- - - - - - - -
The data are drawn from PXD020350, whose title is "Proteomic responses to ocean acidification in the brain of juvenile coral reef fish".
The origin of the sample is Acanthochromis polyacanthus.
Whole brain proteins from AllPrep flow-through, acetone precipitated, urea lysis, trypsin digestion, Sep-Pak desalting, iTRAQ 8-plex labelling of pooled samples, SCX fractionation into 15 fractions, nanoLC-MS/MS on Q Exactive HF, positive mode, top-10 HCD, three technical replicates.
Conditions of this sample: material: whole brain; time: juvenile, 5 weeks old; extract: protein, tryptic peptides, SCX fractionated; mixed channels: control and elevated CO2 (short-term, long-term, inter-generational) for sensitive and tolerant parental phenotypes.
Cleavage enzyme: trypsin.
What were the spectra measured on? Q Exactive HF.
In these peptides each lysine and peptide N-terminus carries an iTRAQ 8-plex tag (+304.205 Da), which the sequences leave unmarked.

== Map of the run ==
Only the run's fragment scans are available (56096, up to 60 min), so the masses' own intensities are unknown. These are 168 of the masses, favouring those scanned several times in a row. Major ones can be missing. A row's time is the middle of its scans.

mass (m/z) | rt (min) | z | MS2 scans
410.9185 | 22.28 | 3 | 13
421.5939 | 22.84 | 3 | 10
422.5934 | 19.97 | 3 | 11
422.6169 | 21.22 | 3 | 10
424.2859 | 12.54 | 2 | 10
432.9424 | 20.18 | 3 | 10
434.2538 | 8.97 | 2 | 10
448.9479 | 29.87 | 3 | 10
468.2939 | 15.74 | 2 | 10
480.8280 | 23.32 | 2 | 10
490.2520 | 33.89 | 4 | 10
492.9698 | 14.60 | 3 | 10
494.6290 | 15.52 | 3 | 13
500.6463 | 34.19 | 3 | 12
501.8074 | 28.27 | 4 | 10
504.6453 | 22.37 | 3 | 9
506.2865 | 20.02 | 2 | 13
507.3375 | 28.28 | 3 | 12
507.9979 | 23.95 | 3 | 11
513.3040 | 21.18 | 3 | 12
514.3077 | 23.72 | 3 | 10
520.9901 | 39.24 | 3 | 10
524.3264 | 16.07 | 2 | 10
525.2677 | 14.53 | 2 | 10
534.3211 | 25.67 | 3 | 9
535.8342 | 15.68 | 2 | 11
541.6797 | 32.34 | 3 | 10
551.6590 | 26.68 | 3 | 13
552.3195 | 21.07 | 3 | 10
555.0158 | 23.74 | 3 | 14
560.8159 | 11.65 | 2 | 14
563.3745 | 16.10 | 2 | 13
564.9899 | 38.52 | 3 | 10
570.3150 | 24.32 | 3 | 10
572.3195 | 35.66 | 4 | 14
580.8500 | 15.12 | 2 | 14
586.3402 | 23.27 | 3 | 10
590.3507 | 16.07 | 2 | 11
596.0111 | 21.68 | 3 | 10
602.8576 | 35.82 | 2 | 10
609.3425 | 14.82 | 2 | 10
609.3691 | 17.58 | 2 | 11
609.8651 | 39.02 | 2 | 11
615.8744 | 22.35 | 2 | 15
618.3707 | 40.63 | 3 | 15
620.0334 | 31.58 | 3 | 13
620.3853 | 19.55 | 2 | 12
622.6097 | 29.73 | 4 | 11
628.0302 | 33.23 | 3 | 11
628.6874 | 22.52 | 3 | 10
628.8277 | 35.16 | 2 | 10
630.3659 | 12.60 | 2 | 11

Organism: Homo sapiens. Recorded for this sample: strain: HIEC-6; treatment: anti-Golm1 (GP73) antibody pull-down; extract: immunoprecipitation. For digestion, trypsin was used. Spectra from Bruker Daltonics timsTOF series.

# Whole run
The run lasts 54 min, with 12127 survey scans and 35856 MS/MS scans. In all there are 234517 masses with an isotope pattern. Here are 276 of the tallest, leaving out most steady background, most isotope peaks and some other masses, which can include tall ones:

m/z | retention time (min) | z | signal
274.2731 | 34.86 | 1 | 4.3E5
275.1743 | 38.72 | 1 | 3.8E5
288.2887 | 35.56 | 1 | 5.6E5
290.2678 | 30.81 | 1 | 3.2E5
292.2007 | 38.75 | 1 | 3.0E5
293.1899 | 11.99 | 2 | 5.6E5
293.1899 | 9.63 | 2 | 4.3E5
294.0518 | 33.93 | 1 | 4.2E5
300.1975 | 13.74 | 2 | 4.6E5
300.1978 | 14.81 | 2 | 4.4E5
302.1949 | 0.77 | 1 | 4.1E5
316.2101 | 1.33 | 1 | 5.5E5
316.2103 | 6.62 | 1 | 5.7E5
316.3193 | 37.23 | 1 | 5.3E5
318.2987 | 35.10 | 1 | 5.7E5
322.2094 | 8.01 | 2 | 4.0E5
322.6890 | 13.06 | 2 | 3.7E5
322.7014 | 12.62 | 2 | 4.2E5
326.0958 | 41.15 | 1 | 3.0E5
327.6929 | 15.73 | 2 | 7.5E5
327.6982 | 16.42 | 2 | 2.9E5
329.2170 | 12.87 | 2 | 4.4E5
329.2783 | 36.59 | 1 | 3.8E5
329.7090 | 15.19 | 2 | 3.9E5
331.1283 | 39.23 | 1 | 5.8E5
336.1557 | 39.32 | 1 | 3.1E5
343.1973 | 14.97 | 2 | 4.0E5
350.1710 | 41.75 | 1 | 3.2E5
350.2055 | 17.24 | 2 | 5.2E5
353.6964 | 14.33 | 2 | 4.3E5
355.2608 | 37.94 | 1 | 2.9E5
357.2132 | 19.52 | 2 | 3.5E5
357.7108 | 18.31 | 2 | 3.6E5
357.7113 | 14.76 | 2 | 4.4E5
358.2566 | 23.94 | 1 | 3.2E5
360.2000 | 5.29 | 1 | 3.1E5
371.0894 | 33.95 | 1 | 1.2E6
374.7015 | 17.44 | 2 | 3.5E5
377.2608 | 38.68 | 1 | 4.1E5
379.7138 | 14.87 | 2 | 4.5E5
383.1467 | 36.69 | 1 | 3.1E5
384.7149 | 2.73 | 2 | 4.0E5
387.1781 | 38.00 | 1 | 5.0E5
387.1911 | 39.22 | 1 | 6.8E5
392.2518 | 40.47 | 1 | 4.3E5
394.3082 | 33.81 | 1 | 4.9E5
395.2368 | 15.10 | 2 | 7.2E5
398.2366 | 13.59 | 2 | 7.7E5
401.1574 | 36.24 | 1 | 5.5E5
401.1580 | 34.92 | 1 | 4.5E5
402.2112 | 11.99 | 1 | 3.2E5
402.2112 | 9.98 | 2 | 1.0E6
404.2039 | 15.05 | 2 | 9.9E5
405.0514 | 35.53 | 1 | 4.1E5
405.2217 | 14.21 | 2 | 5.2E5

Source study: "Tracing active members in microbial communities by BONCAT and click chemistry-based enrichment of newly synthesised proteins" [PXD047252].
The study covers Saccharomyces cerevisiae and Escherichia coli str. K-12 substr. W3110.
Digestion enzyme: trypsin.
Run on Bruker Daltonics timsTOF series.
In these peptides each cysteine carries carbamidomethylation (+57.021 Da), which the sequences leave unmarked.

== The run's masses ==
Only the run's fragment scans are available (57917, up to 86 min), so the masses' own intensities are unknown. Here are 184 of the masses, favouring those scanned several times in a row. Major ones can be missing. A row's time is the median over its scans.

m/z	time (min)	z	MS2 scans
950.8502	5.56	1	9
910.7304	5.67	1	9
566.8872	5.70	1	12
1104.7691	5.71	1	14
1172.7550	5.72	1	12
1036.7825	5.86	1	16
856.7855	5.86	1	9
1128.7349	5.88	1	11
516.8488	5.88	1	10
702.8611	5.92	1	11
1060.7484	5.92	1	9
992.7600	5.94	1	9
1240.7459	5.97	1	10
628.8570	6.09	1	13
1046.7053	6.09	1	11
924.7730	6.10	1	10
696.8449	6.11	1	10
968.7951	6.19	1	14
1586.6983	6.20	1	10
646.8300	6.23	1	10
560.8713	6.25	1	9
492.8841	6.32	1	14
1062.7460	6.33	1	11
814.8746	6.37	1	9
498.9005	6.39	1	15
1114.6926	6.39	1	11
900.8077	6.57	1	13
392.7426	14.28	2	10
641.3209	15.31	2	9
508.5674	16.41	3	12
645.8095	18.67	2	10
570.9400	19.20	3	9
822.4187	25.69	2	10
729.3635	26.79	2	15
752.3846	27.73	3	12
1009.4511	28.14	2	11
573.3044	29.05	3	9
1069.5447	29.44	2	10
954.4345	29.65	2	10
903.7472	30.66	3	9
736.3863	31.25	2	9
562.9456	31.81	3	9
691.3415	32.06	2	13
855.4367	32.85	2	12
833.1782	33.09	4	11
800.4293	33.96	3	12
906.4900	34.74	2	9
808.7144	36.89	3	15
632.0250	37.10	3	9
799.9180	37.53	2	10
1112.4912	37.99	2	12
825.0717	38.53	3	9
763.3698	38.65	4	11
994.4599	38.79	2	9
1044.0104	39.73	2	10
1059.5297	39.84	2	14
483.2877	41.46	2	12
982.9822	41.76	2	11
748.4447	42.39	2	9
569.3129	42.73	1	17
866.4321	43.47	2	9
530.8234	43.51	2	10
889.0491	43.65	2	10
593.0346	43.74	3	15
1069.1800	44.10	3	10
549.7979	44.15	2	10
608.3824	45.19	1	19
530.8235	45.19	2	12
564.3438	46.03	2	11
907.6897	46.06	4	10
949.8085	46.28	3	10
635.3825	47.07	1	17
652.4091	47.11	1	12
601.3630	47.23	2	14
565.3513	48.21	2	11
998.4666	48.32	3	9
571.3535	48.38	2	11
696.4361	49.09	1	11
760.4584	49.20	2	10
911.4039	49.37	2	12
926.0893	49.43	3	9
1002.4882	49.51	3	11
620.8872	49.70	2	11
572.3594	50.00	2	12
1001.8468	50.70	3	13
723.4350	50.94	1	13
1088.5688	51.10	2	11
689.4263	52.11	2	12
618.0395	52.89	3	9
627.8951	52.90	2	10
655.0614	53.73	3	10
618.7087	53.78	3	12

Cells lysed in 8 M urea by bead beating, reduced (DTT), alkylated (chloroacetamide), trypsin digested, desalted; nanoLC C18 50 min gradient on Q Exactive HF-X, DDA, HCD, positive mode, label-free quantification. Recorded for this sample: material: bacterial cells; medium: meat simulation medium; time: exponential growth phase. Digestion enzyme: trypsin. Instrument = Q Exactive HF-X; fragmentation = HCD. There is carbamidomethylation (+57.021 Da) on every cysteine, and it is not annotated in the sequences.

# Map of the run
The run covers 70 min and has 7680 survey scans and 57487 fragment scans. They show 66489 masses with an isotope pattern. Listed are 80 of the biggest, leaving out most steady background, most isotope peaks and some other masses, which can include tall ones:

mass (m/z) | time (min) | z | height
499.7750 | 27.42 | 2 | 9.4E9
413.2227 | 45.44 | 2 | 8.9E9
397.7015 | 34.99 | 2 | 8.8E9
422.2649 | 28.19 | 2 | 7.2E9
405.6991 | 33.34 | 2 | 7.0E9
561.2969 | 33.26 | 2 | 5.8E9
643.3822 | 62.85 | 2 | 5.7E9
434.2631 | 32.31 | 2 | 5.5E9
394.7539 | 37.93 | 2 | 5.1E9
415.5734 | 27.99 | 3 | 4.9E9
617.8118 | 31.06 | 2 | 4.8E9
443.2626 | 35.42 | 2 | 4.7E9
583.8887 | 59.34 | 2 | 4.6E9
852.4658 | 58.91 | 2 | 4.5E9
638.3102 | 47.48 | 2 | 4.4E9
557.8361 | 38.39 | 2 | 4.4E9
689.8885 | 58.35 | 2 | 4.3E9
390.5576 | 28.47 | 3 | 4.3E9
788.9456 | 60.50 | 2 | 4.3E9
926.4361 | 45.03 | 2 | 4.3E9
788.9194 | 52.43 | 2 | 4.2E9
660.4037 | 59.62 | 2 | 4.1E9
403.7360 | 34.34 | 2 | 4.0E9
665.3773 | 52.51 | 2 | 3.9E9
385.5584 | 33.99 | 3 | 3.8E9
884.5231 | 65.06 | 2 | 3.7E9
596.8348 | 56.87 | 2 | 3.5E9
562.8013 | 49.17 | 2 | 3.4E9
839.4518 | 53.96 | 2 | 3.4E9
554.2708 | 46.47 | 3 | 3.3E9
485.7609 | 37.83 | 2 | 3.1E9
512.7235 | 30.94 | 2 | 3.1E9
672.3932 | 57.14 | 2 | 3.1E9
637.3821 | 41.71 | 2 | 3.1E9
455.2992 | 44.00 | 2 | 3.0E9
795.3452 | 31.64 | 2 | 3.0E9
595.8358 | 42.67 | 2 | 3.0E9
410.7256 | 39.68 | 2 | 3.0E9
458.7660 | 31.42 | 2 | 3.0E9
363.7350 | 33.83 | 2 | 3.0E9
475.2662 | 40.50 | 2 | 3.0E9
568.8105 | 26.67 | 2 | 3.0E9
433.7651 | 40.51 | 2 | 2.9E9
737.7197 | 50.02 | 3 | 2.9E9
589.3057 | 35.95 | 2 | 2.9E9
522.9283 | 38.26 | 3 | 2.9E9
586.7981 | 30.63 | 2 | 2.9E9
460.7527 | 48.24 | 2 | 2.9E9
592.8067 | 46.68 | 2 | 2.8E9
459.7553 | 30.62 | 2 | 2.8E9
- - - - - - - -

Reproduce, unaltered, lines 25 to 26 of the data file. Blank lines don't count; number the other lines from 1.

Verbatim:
501.8074 | 28.27 | 4 | 10
504.6453 | 22.37 | 3 | 9